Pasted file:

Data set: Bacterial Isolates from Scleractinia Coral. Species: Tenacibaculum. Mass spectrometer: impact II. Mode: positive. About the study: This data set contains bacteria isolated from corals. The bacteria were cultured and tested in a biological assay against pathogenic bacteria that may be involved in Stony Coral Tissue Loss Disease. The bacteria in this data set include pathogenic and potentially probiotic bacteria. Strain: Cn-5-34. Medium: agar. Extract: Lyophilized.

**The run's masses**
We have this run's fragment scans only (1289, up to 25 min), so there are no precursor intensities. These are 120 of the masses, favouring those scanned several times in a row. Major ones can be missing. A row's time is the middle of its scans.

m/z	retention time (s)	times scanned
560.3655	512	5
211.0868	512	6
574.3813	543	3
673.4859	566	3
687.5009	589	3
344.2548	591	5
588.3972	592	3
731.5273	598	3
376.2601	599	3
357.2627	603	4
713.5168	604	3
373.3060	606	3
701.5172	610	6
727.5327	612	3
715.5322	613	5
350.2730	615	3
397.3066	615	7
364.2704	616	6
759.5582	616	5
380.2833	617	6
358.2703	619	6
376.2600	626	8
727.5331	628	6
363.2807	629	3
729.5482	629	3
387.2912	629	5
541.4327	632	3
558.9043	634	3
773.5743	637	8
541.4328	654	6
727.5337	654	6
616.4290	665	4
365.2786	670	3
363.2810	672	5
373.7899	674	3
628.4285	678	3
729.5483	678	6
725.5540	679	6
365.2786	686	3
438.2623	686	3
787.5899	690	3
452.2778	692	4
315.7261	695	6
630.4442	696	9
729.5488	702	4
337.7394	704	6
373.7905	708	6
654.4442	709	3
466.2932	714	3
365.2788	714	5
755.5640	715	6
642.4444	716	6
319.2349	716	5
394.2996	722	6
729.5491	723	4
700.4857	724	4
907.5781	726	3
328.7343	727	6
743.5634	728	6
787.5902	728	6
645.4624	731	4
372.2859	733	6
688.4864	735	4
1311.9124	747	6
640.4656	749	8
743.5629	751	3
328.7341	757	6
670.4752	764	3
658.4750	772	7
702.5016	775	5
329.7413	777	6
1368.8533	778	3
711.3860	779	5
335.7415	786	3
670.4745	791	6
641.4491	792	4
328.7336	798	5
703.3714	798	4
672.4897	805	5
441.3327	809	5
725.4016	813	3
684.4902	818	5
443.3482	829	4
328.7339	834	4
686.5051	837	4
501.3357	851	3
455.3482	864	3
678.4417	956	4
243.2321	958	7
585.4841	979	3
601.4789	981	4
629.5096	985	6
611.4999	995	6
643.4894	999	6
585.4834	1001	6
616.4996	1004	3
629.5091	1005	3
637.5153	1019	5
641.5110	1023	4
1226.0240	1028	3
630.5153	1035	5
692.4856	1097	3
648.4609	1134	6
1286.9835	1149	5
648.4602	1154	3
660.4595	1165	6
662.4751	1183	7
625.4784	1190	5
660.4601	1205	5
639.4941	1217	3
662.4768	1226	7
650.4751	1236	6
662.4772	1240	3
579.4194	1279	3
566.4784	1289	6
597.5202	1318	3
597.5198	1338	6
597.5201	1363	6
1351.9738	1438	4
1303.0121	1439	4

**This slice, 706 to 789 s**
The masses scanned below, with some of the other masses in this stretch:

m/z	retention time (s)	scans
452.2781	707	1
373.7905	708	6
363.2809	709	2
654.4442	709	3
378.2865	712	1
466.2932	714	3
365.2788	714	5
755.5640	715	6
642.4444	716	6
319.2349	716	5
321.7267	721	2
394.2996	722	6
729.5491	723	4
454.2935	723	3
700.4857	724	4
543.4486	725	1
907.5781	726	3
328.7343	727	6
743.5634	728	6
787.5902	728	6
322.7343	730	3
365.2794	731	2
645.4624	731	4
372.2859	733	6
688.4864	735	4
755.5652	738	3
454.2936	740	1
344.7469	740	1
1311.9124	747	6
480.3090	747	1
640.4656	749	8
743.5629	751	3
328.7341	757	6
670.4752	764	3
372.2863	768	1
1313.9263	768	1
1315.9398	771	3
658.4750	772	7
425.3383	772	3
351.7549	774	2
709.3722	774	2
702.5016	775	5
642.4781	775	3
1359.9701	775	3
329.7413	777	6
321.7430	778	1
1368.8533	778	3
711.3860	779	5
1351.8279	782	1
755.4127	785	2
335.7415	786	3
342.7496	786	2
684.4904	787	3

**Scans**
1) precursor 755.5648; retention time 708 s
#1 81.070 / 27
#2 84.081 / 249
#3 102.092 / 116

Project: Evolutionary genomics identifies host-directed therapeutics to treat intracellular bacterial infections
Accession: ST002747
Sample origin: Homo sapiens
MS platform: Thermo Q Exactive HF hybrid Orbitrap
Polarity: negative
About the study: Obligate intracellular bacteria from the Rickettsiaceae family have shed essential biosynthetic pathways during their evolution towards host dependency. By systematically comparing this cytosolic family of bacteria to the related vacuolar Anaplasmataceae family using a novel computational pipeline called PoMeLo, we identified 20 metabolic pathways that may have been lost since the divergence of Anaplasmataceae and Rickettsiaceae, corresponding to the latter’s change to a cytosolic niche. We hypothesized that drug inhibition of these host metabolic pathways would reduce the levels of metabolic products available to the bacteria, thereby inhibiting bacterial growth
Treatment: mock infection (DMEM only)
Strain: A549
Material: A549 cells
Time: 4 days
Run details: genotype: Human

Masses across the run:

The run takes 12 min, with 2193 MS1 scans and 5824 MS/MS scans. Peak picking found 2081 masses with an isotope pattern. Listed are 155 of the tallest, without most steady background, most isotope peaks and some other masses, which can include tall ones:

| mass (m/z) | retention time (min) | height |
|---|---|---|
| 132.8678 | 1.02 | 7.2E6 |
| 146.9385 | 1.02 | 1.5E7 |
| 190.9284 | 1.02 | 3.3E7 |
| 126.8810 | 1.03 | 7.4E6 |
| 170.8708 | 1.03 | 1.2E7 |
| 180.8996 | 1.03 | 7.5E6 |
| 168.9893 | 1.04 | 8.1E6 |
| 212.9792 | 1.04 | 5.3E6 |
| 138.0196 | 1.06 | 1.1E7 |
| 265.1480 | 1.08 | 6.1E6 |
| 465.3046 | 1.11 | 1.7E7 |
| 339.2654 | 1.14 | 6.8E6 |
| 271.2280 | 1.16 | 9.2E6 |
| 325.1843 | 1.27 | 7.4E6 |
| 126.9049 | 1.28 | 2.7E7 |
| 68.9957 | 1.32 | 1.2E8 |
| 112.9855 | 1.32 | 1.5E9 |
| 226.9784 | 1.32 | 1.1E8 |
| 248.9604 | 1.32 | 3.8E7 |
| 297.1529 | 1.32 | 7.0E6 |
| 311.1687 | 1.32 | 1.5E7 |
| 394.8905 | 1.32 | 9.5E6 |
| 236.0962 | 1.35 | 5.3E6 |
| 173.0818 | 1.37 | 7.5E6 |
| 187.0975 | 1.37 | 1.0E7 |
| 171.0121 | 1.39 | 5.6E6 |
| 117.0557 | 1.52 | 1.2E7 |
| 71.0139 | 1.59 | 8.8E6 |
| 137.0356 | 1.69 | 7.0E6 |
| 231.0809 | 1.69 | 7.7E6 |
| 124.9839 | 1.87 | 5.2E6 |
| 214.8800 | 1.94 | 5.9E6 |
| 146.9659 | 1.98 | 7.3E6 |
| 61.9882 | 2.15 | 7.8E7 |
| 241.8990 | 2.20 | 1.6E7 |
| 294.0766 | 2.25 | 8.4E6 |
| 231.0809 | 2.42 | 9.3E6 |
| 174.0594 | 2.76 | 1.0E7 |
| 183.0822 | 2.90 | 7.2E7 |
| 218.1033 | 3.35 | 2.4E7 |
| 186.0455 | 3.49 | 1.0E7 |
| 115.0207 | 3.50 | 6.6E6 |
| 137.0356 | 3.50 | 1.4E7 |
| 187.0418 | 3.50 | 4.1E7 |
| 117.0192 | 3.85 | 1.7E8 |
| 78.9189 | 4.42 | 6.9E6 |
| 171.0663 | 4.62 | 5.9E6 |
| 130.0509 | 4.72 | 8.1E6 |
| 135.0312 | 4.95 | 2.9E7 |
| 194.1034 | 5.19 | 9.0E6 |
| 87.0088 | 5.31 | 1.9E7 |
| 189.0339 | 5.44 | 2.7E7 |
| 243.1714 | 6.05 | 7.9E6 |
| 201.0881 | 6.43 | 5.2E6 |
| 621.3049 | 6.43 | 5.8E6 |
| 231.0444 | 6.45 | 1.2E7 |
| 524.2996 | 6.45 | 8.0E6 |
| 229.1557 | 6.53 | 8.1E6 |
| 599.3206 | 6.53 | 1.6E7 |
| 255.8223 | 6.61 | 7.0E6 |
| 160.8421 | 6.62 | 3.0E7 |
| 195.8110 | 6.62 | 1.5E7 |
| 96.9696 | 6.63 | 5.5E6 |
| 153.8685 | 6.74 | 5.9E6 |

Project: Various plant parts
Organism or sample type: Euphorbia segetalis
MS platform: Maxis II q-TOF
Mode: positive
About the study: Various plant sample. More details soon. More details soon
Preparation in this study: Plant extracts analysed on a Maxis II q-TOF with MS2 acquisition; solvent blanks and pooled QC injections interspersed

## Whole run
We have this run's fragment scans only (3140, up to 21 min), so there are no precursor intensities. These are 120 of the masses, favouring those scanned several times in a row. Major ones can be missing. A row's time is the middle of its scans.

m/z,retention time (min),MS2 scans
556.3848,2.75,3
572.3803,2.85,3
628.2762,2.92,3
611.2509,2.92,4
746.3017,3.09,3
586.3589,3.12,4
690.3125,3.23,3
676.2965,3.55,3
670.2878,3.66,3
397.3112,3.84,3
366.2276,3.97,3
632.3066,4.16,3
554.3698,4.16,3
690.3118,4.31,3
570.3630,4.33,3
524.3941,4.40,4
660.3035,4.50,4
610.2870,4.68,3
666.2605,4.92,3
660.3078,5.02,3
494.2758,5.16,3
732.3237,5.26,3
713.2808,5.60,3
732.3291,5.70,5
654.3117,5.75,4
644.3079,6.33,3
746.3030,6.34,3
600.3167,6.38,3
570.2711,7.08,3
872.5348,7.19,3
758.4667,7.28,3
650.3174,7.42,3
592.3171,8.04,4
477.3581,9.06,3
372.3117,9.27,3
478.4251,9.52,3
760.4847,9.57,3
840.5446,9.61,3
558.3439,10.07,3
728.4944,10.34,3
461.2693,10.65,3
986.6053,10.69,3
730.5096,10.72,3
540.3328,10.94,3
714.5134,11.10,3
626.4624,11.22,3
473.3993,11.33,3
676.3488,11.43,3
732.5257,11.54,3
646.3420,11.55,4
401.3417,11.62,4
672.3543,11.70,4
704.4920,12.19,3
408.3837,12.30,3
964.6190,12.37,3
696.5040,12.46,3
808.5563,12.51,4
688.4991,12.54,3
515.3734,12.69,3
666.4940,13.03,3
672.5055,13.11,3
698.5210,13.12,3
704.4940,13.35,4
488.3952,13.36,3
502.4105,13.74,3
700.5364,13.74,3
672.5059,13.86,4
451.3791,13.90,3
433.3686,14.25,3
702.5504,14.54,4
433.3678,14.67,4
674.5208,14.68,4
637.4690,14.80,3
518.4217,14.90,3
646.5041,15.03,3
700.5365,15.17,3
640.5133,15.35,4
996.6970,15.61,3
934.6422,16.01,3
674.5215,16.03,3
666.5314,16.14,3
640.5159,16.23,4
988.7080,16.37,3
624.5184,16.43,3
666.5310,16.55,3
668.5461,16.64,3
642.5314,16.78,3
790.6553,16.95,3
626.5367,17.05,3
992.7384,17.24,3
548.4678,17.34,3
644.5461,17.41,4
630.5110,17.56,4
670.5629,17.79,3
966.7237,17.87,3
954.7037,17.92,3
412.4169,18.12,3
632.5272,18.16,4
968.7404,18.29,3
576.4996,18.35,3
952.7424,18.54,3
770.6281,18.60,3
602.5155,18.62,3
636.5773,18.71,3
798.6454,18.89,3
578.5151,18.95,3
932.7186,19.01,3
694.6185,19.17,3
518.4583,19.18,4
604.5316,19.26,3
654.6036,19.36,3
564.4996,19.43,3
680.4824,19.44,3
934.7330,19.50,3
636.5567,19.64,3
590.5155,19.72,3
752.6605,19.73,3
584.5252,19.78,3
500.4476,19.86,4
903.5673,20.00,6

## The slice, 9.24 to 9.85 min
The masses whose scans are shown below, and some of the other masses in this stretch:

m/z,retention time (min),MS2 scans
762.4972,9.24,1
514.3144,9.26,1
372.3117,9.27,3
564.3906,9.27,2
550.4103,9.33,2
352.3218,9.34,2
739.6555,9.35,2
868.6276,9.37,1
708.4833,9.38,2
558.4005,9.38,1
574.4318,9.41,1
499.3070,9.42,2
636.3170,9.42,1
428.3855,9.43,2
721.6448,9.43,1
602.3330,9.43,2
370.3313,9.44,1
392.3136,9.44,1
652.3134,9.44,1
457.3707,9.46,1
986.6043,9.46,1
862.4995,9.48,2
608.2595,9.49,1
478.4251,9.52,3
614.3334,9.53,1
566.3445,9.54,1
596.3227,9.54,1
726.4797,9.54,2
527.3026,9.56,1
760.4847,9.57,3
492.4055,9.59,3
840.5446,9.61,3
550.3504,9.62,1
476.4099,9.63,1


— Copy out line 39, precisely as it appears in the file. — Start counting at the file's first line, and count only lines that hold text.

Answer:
373.7899	674	3